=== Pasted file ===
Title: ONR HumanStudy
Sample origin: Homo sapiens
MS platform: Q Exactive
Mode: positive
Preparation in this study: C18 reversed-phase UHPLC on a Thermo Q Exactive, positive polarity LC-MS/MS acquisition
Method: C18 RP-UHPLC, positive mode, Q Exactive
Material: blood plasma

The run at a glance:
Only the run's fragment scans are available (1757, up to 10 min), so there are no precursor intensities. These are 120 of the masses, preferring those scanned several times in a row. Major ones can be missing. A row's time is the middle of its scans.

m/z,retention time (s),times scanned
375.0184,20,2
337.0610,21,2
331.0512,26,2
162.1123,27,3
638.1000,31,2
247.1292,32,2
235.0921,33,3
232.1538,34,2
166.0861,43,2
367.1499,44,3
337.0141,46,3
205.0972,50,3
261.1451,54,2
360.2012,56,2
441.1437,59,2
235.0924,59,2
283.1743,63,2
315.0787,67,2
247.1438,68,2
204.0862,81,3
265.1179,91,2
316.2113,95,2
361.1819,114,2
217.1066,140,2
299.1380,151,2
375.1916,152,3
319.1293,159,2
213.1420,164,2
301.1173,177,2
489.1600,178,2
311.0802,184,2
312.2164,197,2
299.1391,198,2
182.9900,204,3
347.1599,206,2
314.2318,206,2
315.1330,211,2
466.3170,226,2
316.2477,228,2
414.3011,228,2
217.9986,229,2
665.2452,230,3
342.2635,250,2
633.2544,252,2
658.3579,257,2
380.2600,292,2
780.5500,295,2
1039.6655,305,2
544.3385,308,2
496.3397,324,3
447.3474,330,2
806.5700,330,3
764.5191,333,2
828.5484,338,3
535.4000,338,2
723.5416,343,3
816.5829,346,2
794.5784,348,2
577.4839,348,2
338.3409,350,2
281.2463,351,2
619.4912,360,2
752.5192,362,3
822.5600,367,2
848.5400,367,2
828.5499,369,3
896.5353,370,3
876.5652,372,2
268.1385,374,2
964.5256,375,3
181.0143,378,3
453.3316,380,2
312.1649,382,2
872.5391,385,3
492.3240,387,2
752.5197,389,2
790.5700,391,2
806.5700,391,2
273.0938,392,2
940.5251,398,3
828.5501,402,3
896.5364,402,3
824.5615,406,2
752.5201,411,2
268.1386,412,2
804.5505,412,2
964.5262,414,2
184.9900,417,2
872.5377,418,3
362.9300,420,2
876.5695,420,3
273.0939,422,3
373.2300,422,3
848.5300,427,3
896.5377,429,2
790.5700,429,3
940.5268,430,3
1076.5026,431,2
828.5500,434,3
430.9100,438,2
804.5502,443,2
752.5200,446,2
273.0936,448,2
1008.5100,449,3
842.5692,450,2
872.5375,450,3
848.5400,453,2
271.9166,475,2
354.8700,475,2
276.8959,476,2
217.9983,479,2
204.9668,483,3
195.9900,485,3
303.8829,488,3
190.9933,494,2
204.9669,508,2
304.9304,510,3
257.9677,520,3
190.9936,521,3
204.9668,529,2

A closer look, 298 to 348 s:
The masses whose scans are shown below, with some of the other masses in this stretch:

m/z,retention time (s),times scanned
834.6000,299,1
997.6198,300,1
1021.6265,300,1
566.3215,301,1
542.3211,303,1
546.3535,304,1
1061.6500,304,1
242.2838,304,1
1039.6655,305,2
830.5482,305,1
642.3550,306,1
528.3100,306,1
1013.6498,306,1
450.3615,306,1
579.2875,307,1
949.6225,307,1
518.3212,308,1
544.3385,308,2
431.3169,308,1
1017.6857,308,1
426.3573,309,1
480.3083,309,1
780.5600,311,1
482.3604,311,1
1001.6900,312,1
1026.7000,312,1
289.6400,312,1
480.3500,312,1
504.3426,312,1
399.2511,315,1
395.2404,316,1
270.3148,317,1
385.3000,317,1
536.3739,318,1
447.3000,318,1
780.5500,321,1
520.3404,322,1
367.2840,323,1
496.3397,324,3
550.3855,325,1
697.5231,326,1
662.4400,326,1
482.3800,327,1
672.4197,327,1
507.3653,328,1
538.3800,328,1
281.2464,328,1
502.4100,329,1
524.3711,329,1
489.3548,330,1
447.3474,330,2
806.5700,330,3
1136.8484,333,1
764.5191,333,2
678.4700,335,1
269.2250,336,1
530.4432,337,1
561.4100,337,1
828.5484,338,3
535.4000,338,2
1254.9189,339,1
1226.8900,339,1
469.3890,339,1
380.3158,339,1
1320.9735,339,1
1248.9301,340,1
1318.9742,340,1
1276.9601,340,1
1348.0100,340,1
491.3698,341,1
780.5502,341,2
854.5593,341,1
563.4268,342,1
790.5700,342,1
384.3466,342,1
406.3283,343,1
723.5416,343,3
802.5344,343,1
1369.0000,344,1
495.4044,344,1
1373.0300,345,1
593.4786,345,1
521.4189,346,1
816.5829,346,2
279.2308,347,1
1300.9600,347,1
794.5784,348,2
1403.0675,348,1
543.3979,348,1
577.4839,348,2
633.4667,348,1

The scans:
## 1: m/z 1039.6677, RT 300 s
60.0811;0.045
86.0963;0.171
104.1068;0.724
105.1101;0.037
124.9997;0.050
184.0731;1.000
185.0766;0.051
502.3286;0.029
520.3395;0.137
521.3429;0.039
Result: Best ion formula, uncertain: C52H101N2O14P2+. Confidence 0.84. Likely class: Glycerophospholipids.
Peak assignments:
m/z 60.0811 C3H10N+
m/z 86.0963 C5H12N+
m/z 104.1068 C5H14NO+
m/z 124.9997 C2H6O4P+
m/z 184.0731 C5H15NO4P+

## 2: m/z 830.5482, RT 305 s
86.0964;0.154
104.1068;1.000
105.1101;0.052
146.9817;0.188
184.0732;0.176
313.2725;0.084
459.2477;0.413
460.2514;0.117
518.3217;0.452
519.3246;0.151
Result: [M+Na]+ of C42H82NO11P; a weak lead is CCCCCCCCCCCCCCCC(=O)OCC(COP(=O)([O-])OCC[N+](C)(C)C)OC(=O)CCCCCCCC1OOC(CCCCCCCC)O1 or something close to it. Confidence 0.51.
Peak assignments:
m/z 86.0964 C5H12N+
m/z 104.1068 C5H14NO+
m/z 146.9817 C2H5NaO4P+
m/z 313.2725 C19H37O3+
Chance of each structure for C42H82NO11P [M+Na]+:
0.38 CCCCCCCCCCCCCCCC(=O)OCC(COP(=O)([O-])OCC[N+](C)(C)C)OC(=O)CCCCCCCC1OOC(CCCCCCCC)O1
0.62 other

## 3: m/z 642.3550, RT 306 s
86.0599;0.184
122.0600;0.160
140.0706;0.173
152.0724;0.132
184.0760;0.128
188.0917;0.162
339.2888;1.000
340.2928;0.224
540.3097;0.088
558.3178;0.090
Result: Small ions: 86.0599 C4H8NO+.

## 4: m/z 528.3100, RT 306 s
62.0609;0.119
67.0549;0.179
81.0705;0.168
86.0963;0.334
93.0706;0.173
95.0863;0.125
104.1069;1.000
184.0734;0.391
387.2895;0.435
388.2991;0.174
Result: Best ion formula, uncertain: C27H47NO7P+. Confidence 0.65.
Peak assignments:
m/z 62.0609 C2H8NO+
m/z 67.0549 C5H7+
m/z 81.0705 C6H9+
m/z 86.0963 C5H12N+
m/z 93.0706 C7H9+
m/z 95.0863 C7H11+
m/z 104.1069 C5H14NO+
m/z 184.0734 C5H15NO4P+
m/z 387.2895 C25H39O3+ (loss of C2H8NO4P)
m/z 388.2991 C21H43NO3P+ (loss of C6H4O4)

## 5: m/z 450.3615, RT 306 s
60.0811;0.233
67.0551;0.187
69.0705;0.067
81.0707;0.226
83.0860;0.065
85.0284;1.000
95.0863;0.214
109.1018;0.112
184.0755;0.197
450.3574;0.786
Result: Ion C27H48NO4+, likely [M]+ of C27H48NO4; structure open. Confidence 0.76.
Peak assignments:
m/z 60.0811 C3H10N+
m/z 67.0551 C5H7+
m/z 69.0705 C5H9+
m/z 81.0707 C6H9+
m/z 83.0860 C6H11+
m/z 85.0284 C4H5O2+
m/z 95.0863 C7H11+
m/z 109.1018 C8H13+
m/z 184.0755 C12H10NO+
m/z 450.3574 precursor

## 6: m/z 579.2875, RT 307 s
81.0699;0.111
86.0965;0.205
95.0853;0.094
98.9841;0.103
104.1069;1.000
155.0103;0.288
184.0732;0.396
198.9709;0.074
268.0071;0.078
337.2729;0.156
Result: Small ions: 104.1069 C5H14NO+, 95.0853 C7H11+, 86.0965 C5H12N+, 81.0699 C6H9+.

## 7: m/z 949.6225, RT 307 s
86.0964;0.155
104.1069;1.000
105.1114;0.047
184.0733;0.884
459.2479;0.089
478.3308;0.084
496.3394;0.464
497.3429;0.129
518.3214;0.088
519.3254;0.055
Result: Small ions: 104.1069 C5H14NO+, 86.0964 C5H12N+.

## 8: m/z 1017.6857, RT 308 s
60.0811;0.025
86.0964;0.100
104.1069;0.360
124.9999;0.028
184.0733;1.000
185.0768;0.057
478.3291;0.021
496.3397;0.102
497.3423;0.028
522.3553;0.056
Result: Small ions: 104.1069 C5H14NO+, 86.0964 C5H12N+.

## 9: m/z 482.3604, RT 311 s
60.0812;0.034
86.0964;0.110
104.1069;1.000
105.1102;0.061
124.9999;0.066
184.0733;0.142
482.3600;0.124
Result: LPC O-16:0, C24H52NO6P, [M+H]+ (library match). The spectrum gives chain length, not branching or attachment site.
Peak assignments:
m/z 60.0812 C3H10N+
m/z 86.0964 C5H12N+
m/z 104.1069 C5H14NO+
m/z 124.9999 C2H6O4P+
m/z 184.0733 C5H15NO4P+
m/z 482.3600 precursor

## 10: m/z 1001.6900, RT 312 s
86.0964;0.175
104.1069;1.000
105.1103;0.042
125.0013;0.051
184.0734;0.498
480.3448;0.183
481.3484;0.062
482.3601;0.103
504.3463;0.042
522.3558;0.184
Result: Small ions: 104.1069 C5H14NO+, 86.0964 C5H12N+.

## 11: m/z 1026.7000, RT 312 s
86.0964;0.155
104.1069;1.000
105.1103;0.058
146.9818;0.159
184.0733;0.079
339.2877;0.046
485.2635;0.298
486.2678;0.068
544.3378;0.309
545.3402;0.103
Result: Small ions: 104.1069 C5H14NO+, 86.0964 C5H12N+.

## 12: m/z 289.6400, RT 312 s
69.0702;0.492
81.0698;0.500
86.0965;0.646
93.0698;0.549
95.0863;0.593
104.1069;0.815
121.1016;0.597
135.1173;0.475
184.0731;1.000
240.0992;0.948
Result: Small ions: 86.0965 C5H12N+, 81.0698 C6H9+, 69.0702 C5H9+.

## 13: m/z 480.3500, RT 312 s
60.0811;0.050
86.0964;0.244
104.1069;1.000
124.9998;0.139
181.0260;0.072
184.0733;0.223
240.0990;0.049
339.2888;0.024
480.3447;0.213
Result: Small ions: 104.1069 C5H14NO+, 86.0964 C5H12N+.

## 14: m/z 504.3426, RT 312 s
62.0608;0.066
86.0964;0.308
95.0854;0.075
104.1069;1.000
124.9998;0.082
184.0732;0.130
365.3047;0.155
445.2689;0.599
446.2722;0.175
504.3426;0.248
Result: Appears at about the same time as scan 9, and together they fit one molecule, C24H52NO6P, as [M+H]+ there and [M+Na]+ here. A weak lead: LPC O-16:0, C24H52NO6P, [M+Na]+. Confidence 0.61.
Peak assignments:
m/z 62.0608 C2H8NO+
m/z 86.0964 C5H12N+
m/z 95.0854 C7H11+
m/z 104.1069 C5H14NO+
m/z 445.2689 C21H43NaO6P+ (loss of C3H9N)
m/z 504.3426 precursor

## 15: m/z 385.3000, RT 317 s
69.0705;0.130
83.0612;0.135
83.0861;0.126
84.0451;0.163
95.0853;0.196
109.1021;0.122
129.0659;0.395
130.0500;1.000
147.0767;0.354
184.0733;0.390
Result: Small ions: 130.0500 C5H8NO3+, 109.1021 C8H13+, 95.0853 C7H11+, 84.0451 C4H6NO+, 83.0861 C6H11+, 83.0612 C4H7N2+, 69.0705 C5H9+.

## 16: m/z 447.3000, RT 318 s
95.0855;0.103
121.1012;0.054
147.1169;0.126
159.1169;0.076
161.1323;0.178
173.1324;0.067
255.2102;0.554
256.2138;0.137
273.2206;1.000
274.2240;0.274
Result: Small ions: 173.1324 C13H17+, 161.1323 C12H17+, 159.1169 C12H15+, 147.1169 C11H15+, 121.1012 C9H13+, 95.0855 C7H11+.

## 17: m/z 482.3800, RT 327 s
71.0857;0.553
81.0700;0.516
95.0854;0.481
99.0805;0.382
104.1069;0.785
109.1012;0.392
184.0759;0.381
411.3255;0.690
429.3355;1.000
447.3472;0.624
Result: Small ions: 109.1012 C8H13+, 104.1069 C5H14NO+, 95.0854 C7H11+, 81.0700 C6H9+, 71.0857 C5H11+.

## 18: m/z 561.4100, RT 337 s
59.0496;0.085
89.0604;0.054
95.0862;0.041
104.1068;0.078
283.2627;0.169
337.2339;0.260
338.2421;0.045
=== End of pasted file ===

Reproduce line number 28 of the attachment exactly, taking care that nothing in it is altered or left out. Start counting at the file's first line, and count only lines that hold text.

315.0787,67,2